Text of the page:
Letting be or , the full SVD of a matrix , if k = min(m,n), is defined as

## Usage

linalg_svd(A, full_matrices = TRUE)

## Arguments

A

(Tensor): tensor of shape (*, m, n) where * is zero or more batch dimensions.

full_matrices

(bool, optional): controls whether to compute the full or reduced SVD, and consequently, the shape of the returned tensors U and V. Default: TRUE.

## Value

A list (U, S, V) which corresponds to , , above. S will always be real-valued, even when A is complex. It will also be ordered in descending order. U and V will have the same dtype as A. The left / right singular vectors will be given by the columns of U and the rows of V respectively.

## Details

$A = U \operatorname{diag}(S) V^{H} \mathrlap{\qquad U \in \mathbb{K}^{m \times m}, S \in \mathbb{R}^k, V \in \mathbb{K}^{n \times n}}$

where , is the conjugate transpose when is complex, and the transpose when is real-valued.

The matrices , (and thus ) are orthogonal in the real case, and unitary in the complex case. When m > n (resp. m < n) we can drop the last m - n (resp. n - m) columns of U (resp. V) to form the reduced SVD:

$A = U \operatorname{diag}(S) V^{H} \mathrlap{\qquad U \in \mathbb{K}^{m \times k}, S \in \mathbb{R}^k, V \in \mathbb{K}^{k \times n}}$

where .

In this case, and also have orthonormal columns. Supports input of float, double, cfloat and cdouble dtypes.

Also supports batches of matrices, and if A is a batch of matrices then the output has the same batch dimensions.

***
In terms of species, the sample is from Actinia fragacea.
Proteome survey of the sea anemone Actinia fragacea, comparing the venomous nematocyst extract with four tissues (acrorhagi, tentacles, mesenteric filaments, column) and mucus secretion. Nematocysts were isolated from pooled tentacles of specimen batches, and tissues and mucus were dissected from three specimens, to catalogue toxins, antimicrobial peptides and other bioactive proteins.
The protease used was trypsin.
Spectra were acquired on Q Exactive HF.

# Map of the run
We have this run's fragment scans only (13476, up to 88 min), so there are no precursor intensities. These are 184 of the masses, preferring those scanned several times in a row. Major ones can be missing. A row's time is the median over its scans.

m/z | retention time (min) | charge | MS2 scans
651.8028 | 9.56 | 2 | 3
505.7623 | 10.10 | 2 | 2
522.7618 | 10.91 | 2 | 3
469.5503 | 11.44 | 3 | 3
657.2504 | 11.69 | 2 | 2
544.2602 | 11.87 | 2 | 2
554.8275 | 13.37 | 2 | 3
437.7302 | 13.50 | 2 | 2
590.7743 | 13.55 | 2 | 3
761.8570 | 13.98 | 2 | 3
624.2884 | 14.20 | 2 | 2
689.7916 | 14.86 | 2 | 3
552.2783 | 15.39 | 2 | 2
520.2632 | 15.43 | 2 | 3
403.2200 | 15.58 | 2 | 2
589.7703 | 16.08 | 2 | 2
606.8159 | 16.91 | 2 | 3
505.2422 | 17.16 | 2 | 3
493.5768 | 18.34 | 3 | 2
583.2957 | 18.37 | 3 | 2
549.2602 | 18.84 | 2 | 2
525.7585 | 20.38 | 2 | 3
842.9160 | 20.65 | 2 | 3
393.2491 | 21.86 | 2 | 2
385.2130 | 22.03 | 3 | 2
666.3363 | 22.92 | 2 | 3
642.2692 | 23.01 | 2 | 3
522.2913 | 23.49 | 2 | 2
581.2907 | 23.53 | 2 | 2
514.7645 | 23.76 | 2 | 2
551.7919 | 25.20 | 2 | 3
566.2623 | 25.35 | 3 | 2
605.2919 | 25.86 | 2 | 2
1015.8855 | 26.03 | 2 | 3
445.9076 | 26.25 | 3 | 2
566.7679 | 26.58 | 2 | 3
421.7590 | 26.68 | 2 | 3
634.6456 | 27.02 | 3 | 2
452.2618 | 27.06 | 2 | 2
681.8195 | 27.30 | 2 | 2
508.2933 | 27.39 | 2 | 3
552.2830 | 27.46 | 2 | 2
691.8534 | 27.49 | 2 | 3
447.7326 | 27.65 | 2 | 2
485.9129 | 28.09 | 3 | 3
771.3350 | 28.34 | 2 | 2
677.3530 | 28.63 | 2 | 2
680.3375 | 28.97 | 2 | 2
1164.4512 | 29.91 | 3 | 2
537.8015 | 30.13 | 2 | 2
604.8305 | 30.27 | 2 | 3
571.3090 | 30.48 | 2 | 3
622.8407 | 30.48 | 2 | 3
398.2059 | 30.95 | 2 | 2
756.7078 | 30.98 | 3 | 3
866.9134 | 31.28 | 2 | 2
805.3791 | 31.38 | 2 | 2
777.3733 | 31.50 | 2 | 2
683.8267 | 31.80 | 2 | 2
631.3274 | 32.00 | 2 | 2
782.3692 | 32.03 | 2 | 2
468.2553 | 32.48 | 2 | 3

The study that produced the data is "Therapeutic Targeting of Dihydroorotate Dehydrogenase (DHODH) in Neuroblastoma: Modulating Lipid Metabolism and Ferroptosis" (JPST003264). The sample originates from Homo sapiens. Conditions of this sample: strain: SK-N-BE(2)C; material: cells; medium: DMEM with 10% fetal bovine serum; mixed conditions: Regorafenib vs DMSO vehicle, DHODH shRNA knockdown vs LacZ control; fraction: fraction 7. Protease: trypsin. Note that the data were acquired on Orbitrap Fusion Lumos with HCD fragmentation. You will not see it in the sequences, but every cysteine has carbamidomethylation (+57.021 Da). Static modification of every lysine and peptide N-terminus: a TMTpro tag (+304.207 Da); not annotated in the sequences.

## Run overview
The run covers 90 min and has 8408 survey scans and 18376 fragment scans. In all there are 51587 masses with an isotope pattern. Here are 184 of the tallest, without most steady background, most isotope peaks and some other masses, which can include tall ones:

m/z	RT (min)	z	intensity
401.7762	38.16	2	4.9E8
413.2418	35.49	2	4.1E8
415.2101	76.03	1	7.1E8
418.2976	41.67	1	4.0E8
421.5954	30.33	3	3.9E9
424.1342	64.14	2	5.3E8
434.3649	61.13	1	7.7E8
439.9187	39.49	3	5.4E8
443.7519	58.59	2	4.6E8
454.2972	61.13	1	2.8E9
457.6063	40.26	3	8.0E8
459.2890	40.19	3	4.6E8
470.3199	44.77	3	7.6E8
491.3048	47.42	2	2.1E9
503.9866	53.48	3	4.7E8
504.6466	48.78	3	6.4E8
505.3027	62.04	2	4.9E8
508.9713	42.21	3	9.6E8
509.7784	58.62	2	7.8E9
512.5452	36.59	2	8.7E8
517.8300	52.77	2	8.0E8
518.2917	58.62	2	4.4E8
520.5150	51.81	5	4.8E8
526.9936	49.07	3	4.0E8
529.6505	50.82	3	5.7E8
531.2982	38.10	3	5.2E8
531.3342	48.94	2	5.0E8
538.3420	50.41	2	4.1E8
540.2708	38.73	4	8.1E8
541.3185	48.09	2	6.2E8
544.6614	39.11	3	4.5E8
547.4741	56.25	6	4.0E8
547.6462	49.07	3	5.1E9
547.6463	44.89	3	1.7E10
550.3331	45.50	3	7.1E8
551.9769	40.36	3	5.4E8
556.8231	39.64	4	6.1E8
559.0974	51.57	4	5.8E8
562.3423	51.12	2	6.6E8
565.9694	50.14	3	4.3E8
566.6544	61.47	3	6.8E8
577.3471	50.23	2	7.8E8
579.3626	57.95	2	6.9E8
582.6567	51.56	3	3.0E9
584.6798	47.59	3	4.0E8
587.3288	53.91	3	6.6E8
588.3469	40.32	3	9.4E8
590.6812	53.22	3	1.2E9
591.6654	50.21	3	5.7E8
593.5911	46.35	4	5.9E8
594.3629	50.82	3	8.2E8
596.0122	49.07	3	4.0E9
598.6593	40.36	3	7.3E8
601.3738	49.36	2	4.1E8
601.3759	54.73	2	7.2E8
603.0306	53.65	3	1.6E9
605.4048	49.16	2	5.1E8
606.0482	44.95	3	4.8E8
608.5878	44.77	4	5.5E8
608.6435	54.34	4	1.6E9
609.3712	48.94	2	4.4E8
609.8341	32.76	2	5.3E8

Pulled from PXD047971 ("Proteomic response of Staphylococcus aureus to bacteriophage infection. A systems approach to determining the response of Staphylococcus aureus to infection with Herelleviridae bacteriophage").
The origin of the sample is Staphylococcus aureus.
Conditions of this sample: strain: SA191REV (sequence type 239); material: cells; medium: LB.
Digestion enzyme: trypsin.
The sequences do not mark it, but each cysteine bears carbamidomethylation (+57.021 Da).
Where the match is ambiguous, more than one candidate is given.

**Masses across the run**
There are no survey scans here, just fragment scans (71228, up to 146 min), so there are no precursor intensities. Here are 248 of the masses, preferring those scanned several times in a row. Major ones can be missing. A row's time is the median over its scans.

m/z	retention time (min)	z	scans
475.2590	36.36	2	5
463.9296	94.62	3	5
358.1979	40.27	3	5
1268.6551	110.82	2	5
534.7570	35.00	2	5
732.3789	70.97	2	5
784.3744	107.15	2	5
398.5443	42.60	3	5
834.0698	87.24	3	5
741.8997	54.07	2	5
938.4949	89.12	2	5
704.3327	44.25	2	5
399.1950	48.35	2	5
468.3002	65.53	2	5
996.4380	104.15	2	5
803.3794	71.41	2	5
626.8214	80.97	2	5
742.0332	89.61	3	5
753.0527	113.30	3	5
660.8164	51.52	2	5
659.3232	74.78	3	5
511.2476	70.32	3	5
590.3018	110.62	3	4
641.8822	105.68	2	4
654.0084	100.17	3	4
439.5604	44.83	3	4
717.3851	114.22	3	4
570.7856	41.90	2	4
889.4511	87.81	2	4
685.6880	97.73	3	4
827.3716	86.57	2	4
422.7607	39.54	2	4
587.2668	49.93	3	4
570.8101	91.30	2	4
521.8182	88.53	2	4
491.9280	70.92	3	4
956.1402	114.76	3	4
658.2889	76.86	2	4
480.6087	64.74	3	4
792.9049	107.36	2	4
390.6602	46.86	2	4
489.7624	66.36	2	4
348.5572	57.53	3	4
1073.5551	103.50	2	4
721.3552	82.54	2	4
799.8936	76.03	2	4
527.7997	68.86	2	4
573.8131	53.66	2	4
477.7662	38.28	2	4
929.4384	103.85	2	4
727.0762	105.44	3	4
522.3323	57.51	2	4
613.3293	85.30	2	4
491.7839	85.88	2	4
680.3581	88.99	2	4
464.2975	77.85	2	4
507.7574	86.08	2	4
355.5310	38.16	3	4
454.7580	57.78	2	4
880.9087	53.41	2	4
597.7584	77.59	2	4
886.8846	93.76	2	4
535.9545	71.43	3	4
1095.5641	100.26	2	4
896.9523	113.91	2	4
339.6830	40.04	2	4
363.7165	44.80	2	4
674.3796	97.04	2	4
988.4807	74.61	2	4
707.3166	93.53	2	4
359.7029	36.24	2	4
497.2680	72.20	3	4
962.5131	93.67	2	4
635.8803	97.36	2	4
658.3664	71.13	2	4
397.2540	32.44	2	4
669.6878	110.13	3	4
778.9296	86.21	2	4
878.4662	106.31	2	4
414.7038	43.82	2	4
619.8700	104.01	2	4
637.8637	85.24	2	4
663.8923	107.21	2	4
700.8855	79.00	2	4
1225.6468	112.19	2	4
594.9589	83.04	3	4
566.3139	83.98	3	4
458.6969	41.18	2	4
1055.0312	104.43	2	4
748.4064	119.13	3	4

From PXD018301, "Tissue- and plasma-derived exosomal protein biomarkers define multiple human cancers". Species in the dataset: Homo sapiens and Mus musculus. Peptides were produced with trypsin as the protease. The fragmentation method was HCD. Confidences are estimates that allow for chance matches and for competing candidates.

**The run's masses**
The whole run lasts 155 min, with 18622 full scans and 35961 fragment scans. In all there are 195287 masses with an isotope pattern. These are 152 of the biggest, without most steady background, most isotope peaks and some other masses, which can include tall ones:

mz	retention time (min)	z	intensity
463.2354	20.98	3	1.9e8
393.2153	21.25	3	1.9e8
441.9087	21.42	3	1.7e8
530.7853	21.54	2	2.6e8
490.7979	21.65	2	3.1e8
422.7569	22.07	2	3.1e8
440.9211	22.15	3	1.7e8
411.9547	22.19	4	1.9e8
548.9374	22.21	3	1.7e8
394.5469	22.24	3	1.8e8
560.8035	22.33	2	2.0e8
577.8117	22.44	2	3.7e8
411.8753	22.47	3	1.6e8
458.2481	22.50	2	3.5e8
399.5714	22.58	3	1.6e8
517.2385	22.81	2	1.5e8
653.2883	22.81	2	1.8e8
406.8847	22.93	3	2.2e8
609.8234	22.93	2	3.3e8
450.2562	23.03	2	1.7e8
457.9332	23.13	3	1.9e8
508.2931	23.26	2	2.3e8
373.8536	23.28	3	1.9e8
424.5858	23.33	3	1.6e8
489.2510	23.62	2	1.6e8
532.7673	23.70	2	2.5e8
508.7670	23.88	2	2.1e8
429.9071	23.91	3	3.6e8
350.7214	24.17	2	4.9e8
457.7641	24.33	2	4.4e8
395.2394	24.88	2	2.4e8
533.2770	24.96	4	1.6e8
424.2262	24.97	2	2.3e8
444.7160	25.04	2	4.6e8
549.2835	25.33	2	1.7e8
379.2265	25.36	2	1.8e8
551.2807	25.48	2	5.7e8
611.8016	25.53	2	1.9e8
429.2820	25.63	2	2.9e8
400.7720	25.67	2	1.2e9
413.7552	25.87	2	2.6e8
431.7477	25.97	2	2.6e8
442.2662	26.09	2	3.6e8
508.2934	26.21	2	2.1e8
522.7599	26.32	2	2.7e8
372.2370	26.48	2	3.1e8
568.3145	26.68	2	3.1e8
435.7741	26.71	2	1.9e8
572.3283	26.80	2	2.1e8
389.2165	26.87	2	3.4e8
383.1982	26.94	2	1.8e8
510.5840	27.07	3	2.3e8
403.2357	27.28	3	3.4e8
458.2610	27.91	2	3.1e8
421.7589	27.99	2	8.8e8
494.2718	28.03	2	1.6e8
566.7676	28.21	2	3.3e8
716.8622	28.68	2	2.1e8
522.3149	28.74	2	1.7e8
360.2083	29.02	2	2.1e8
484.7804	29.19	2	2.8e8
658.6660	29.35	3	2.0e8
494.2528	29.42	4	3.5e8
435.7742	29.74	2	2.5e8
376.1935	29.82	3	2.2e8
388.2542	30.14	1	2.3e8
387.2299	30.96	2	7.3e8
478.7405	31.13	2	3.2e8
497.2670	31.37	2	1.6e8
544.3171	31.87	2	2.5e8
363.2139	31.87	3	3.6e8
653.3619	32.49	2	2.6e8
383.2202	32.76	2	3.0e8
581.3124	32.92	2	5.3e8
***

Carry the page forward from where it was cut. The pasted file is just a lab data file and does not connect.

The returned decomposition is a named tuple (U, S, V) which corresponds to , , above.

The singular values are returned in descending order. The parameter full_matrices chooses between the full (default) and reduced SVD.

## Note

When full_matrices=TRUE, the gradients with respect to U[..., :, min(m, n):] and Vh[..., min(m, n):, :] will be ignored, as those vectors can be arbitrary bases of the corresponding subspaces.

## Warnings

The returned tensors U and V are not unique, nor are they continuous with respect to A. Due to this lack of uniqueness, different hardware and software may compute different singular vectors. This non-uniqueness is caused by the fact that multiplying any pair of singular vectors by -1 in the real case or by in the complex case produces another two valid singular vectors of the matrix. This non-uniqueness problem is even worse when the matrix has repeated singular values. In this case, one may multiply the associated singular vectors of U and V spanning the subspace by a rotation matrix and the resulting vectors will span the same subspace.

Gradients computed using U or V will only be finite when A does not have zero as a singular value or repeated singular values. Furthermore, if the distance between any two singular values is close to zero, the gradient will be numerically unstable, as it depends on the singular values through the computation of . The gradient will also be numerically unstable when A has small singular values, as it also depends on the computaiton of .

• linalg_svdvals() computes only the singular values. Unlike linalg_svd(), the gradients of linalg_svdvals() are always numerically stable.

• linalg_eig() for a function that computes another type of spectral decomposition of a matrix. The eigendecomposition works just on on square matrices.

• linalg_eigh() for a (faster) function that computes the eigenvalue decomposition for Hermitian and symmetric matrices.

• linalg_qr() for another (much faster) decomposition that works on general matrices.

## Examples

if (torch_is_installed()) {

a <- torch_randn(5, 3)
linalg_svd(a, full_matrices = FALSE)
}
#> [[1]]
#> torch_tensor
#> -0.0445  0.3368 -0.7746
#> -0.8789 -0.1809  0.1178
#> -0.0135  0.8168  0.1631
#> -0.4666  0.3359 -0.0405
#>  0.0876  0.2717  0.5983
#> [ CPUFloatType{5,3} ]
#>
#> [[2]]
#> torch_tensor
#>  2.7608
#>  1.9651
#>  0.9611
#> [ CPUFloatType{3} ]
#>
#> [[3]]
#> torch_tensor
#> -0.0630 -0.9964  0.0561
#>  0.9145 -0.0351  0.4031
#>  0.3997 -0.0767 -0.9134
#> [ CPUFloatType{3,3} ]
#>